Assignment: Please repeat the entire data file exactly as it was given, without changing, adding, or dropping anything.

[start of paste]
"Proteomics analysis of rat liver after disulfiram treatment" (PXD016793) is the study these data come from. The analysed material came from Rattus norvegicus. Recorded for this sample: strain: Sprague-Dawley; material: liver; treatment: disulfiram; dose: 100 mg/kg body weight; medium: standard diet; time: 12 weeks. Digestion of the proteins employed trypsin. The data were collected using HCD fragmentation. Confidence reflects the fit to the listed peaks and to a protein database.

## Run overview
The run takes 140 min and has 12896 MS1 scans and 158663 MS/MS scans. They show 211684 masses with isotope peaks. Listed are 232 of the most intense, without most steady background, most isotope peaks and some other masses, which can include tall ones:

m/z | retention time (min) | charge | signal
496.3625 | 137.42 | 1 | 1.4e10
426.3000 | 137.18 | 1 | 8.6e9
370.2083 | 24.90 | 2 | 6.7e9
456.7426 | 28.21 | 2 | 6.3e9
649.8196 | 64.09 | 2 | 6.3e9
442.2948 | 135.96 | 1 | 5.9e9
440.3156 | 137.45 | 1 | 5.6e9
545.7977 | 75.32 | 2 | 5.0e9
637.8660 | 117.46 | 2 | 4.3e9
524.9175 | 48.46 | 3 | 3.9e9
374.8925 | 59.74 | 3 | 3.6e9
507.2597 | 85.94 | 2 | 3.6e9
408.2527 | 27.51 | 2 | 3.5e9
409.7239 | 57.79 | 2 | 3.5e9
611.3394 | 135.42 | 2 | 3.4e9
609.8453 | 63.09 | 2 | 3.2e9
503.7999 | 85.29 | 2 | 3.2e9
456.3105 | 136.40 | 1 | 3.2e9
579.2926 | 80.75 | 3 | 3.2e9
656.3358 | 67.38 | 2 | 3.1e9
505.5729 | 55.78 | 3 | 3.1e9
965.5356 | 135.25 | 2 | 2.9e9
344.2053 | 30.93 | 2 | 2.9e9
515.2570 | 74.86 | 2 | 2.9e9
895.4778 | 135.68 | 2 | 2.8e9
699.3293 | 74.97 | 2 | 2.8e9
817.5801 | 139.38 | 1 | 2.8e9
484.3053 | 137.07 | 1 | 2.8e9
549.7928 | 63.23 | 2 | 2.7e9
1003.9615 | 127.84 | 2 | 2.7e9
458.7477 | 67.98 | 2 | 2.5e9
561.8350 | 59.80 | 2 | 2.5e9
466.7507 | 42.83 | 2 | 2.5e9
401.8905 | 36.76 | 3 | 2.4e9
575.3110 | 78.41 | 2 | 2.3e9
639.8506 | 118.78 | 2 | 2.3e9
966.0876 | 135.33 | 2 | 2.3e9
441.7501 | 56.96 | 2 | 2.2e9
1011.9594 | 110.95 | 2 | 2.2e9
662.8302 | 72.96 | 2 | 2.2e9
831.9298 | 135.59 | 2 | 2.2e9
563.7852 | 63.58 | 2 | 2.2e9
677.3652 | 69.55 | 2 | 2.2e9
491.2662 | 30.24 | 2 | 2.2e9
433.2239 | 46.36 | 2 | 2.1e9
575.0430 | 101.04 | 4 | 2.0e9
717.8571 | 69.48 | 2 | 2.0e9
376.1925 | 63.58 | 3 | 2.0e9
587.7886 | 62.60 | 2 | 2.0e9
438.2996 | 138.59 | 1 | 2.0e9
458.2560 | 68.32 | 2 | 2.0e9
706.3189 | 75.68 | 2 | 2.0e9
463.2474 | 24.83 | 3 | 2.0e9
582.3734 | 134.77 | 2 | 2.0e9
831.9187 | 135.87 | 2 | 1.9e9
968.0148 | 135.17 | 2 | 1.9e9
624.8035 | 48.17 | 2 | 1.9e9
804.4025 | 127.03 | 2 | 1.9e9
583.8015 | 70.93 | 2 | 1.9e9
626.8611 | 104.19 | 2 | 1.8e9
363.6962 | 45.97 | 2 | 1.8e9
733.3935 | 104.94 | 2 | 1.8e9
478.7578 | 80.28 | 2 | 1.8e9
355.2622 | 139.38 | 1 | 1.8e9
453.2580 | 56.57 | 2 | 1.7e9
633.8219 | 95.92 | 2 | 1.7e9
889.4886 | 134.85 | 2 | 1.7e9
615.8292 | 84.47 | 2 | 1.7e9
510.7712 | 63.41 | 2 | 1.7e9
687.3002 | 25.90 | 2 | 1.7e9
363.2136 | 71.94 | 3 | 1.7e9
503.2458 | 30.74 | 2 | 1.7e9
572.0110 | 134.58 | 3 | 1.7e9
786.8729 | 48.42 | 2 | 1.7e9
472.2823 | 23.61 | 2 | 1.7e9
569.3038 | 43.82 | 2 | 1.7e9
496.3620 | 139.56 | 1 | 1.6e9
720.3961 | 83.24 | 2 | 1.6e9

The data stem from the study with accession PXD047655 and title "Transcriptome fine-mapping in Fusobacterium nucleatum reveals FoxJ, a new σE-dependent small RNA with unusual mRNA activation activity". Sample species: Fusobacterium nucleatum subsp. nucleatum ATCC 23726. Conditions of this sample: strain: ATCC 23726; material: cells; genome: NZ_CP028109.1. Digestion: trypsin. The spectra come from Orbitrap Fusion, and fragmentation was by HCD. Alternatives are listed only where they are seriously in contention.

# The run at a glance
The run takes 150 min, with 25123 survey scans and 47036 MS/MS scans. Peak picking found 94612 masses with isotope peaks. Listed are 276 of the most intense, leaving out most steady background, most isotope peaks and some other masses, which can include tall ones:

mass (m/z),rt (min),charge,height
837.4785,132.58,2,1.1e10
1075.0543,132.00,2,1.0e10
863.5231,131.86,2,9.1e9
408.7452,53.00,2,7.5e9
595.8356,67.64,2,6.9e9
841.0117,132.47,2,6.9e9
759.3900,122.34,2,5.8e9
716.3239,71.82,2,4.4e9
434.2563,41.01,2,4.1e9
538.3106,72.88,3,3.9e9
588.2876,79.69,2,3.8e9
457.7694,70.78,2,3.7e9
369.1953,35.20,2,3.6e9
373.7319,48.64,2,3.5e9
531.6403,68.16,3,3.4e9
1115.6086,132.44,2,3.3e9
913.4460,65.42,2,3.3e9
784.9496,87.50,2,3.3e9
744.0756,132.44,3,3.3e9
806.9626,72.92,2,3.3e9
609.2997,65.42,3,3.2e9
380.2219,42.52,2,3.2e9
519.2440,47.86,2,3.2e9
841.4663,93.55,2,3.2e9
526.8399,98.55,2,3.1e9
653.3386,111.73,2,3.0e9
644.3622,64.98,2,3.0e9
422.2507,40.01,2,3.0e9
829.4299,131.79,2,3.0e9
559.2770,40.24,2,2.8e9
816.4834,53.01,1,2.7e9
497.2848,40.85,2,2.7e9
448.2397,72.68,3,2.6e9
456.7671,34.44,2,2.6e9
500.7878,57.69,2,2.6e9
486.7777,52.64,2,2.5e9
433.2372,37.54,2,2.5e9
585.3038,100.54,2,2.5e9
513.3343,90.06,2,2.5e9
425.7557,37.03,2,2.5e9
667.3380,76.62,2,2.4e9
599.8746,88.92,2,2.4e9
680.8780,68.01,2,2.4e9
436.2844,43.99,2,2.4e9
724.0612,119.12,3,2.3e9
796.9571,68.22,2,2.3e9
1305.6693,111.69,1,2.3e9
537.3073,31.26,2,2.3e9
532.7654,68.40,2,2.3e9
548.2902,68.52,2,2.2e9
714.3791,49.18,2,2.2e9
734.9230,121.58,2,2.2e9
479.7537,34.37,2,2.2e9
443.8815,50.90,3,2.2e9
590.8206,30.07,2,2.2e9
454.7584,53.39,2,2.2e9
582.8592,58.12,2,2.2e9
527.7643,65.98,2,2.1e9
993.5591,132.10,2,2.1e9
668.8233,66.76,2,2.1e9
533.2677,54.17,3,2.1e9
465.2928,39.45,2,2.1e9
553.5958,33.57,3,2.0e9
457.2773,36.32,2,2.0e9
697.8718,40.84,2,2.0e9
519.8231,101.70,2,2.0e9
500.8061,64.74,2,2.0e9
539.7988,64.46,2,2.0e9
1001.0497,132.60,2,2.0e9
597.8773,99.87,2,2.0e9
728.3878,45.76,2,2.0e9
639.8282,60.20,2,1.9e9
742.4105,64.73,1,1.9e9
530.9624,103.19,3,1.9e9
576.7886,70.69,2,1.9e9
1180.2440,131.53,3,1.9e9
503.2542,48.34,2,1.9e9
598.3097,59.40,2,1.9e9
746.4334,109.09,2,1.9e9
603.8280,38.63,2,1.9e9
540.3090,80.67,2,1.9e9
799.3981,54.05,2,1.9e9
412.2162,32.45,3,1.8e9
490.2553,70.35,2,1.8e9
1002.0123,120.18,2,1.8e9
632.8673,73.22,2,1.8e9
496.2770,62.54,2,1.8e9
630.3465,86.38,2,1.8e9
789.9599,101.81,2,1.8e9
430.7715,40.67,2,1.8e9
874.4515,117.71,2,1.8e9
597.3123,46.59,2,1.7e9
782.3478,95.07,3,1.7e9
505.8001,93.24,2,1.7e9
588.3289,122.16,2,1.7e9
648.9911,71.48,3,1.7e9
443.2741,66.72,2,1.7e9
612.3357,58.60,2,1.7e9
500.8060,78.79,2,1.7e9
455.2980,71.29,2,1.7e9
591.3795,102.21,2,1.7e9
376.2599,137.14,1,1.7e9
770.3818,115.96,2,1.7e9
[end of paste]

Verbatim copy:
"Proteomics analysis of rat liver after disulfiram treatment" (PXD016793) is the study these data come from. The analysed material came from Rattus norvegicus. Recorded for this sample: strain: Sprague-Dawley; material: liver; treatment: disulfiram; dose: 100 mg/kg body weight; medium: standard diet; time: 12 weeks. Digestion of the proteins employed trypsin. The data were collected using HCD fragmentation. Confidence reflects the fit to the listed peaks and to a protein database.

## Run overview
The run takes 140 min and has 12896 MS1 scans and 158663 MS/MS scans. They show 211684 masses with isotope peaks. Listed are 232 of the most intense, without most steady background, most isotope peaks and some other masses, which can include tall ones:

m/z | retention time (min) | charge | signal
496.3625 | 137.42 | 1 | 1.4e10
426.3000 | 137.18 | 1 | 8.6e9
370.2083 | 24.90 | 2 | 6.7e9
456.7426 | 28.21 | 2 | 6.3e9
649.8196 | 64.09 | 2 | 6.3e9
442.2948 | 135.96 | 1 | 5.9e9
440.3156 | 137.45 | 1 | 5.6e9
545.7977 | 75.32 | 2 | 5.0e9
637.8660 | 117.46 | 2 | 4.3e9
524.9175 | 48.46 | 3 | 3.9e9
374.8925 | 59.74 | 3 | 3.6e9
507.2597 | 85.94 | 2 | 3.6e9
408.2527 | 27.51 | 2 | 3.5e9
409.7239 | 57.79 | 2 | 3.5e9
611.3394 | 135.42 | 2 | 3.4e9
609.8453 | 63.09 | 2 | 3.2e9
503.7999 | 85.29 | 2 | 3.2e9
456.3105 | 136.40 | 1 | 3.2e9
579.2926 | 80.75 | 3 | 3.2e9
656.3358 | 67.38 | 2 | 3.1e9
505.5729 | 55.78 | 3 | 3.1e9
965.5356 | 135.25 | 2 | 2.9e9
344.2053 | 30.93 | 2 | 2.9e9
515.2570 | 74.86 | 2 | 2.9e9
895.4778 | 135.68 | 2 | 2.8e9
699.3293 | 74.97 | 2 | 2.8e9
817.5801 | 139.38 | 1 | 2.8e9
484.3053 | 137.07 | 1 | 2.8e9
549.7928 | 63.23 | 2 | 2.7e9
1003.9615 | 127.84 | 2 | 2.7e9
458.7477 | 67.98 | 2 | 2.5e9
561.8350 | 59.80 | 2 | 2.5e9
466.7507 | 42.83 | 2 | 2.5e9
401.8905 | 36.76 | 3 | 2.4e9
575.3110 | 78.41 | 2 | 2.3e9
639.8506 | 118.78 | 2 | 2.3e9
966.0876 | 135.33 | 2 | 2.3e9
441.7501 | 56.96 | 2 | 2.2e9
1011.9594 | 110.95 | 2 | 2.2e9
662.8302 | 72.96 | 2 | 2.2e9
831.9298 | 135.59 | 2 | 2.2e9
563.7852 | 63.58 | 2 | 2.2e9
677.3652 | 69.55 | 2 | 2.2e9
491.2662 | 30.24 | 2 | 2.2e9
433.2239 | 46.36 | 2 | 2.1e9
575.0430 | 101.04 | 4 | 2.0e9
717.8571 | 69.48 | 2 | 2.0e9
376.1925 | 63.58 | 3 | 2.0e9
587.7886 | 62.60 | 2 | 2.0e9
438.2996 | 138.59 | 1 | 2.0e9
458.2560 | 68.32 | 2 | 2.0e9
706.3189 | 75.68 | 2 | 2.0e9
463.2474 | 24.83 | 3 | 2.0e9
582.3734 | 134.77 | 2 | 2.0e9
831.9187 | 135.87 | 2 | 1.9e9
968.0148 | 135.17 | 2 | 1.9e9
624.8035 | 48.17 | 2 | 1.9e9
804.4025 | 127.03 | 2 | 1.9e9
583.8015 | 70.93 | 2 | 1.9e9
626.8611 | 104.19 | 2 | 1.8e9
363.6962 | 45.97 | 2 | 1.8e9
733.3935 | 104.94 | 2 | 1.8e9
478.7578 | 80.28 | 2 | 1.8e9
355.2622 | 139.38 | 1 | 1.8e9
453.2580 | 56.57 | 2 | 1.7e9
633.8219 | 95.92 | 2 | 1.7e9
889.4886 | 134.85 | 2 | 1.7e9
615.8292 | 84.47 | 2 | 1.7e9
510.7712 | 63.41 | 2 | 1.7e9
687.3002 | 25.90 | 2 | 1.7e9
363.2136 | 71.94 | 3 | 1.7e9
503.2458 | 30.74 | 2 | 1.7e9
572.0110 | 134.58 | 3 | 1.7e9
786.8729 | 48.42 | 2 | 1.7e9
472.2823 | 23.61 | 2 | 1.7e9
569.3038 | 43.82 | 2 | 1.7e9
496.3620 | 139.56 | 1 | 1.6e9
720.3961 | 83.24 | 2 | 1.6e9

The data stem from the study with accession PXD047655 and title "Transcriptome fine-mapping in Fusobacterium nucleatum reveals FoxJ, a new σE-dependent small RNA with unusual mRNA activation activity". Sample species: Fusobacterium nucleatum subsp. nucleatum ATCC 23726. Conditions of this sample: strain: ATCC 23726; material: cells; genome: NZ_CP028109.1. Digestion: trypsin. The spectra come from Orbitrap Fusion, and fragmentation was by HCD. Alternatives are listed only where they are seriously in contention.

# The run at a glance
The run takes 150 min, with 25123 survey scans and 47036 MS/MS scans. Peak picking found 94612 masses with isotope peaks. Listed are 276 of the most intense, leaving out most steady background, most isotope peaks and some other masses, which can include tall ones:

mass (m/z),rt (min),charge,height
837.4785,132.58,2,1.1e10
1075.0543,132.00,2,1.0e10
863.5231,131.86,2,9.1e9
408.7452,53.00,2,7.5e9
595.8356,67.64,2,6.9e9
841.0117,132.47,2,6.9e9
759.3900,122.34,2,5.8e9
716.3239,71.82,2,4.4e9
434.2563,41.01,2,4.1e9
538.3106,72.88,3,3.9e9
588.2876,79.69,2,3.8e9
457.7694,70.78,2,3.7e9
369.1953,35.20,2,3.6e9
373.7319,48.64,2,3.5e9
531.6403,68.16,3,3.4e9
1115.6086,132.44,2,3.3e9
913.4460,65.42,2,3.3e9
784.9496,87.50,2,3.3e9
744.0756,132.44,3,3.3e9
806.9626,72.92,2,3.3e9
609.2997,65.42,3,3.2e9
380.2219,42.52,2,3.2e9
519.2440,47.86,2,3.2e9
841.4663,93.55,2,3.2e9
526.8399,98.55,2,3.1e9
653.3386,111.73,2,3.0e9
644.3622,64.98,2,3.0e9
422.2507,40.01,2,3.0e9
829.4299,131.79,2,3.0e9
559.2770,40.24,2,2.8e9
816.4834,53.01,1,2.7e9
497.2848,40.85,2,2.7e9
448.2397,72.68,3,2.6e9
456.7671,34.44,2,2.6e9
500.7878,57.69,2,2.6e9
486.7777,52.64,2,2.5e9
433.2372,37.54,2,2.5e9
585.3038,100.54,2,2.5e9
513.3343,90.06,2,2.5e9
425.7557,37.03,2,2.5e9
667.3380,76.62,2,2.4e9
599.8746,88.92,2,2.4e9
680.8780,68.01,2,2.4e9
436.2844,43.99,2,2.4e9
724.0612,119.12,3,2.3e9
796.9571,68.22,2,2.3e9
1305.6693,111.69,1,2.3e9
537.3073,31.26,2,2.3e9
532.7654,68.40,2,2.3e9
548.2902,68.52,2,2.2e9
714.3791,49.18,2,2.2e9
734.9230,121.58,2,2.2e9
479.7537,34.37,2,2.2e9
443.8815,50.90,3,2.2e9
590.8206,30.07,2,2.2e9
454.7584,53.39,2,2.2e9
582.8592,58.12,2,2.2e9
527.7643,65.98,2,2.1e9
993.5591,132.10,2,2.1e9
668.8233,66.76,2,2.1e9
533.2677,54.17,3,2.1e9
465.2928,39.45,2,2.1e9
553.5958,33.57,3,2.0e9
457.2773,36.32,2,2.0e9
697.8718,40.84,2,2.0e9
519.8231,101.70,2,2.0e9
500.8061,64.74,2,2.0e9
539.7988,64.46,2,2.0e9
1001.0497,132.60,2,2.0e9
597.8773,99.87,2,2.0e9
728.3878,45.76,2,2.0e9
639.8282,60.20,2,1.9e9
742.4105,64.73,1,1.9e9
530.9624,103.19,3,1.9e9
576.7886,70.69,2,1.9e9
1180.2440,131.53,3,1.9e9
503.2542,48.34,2,1.9e9
598.3097,59.40,2,1.9e9
746.4334,109.09,2,1.9e9
603.8280,38.63,2,1.9e9
540.3090,80.67,2,1.9e9
799.3981,54.05,2,1.9e9
412.2162,32.45,3,1.8e9
490.2553,70.35,2,1.8e9
1002.0123,120.18,2,1.8e9
632.8673,73.22,2,1.8e9
496.2770,62.54,2,1.8e9
630.3465,86.38,2,1.8e9
789.9599,101.81,2,1.8e9
430.7715,40.67,2,1.8e9
874.4515,117.71,2,1.8e9
597.3123,46.59,2,1.7e9
782.3478,95.07,3,1.7e9
505.8001,93.24,2,1.7e9
588.3289,122.16,2,1.7e9
648.9911,71.48,3,1.7e9
443.2741,66.72,2,1.7e9
612.3357,58.60,2,1.7e9
500.8060,78.79,2,1.7e9
455.2980,71.29,2,1.7e9
591.3795,102.21,2,1.7e9
376.2599,137.14,1,1.7e9
770.3818,115.96,2,1.7e9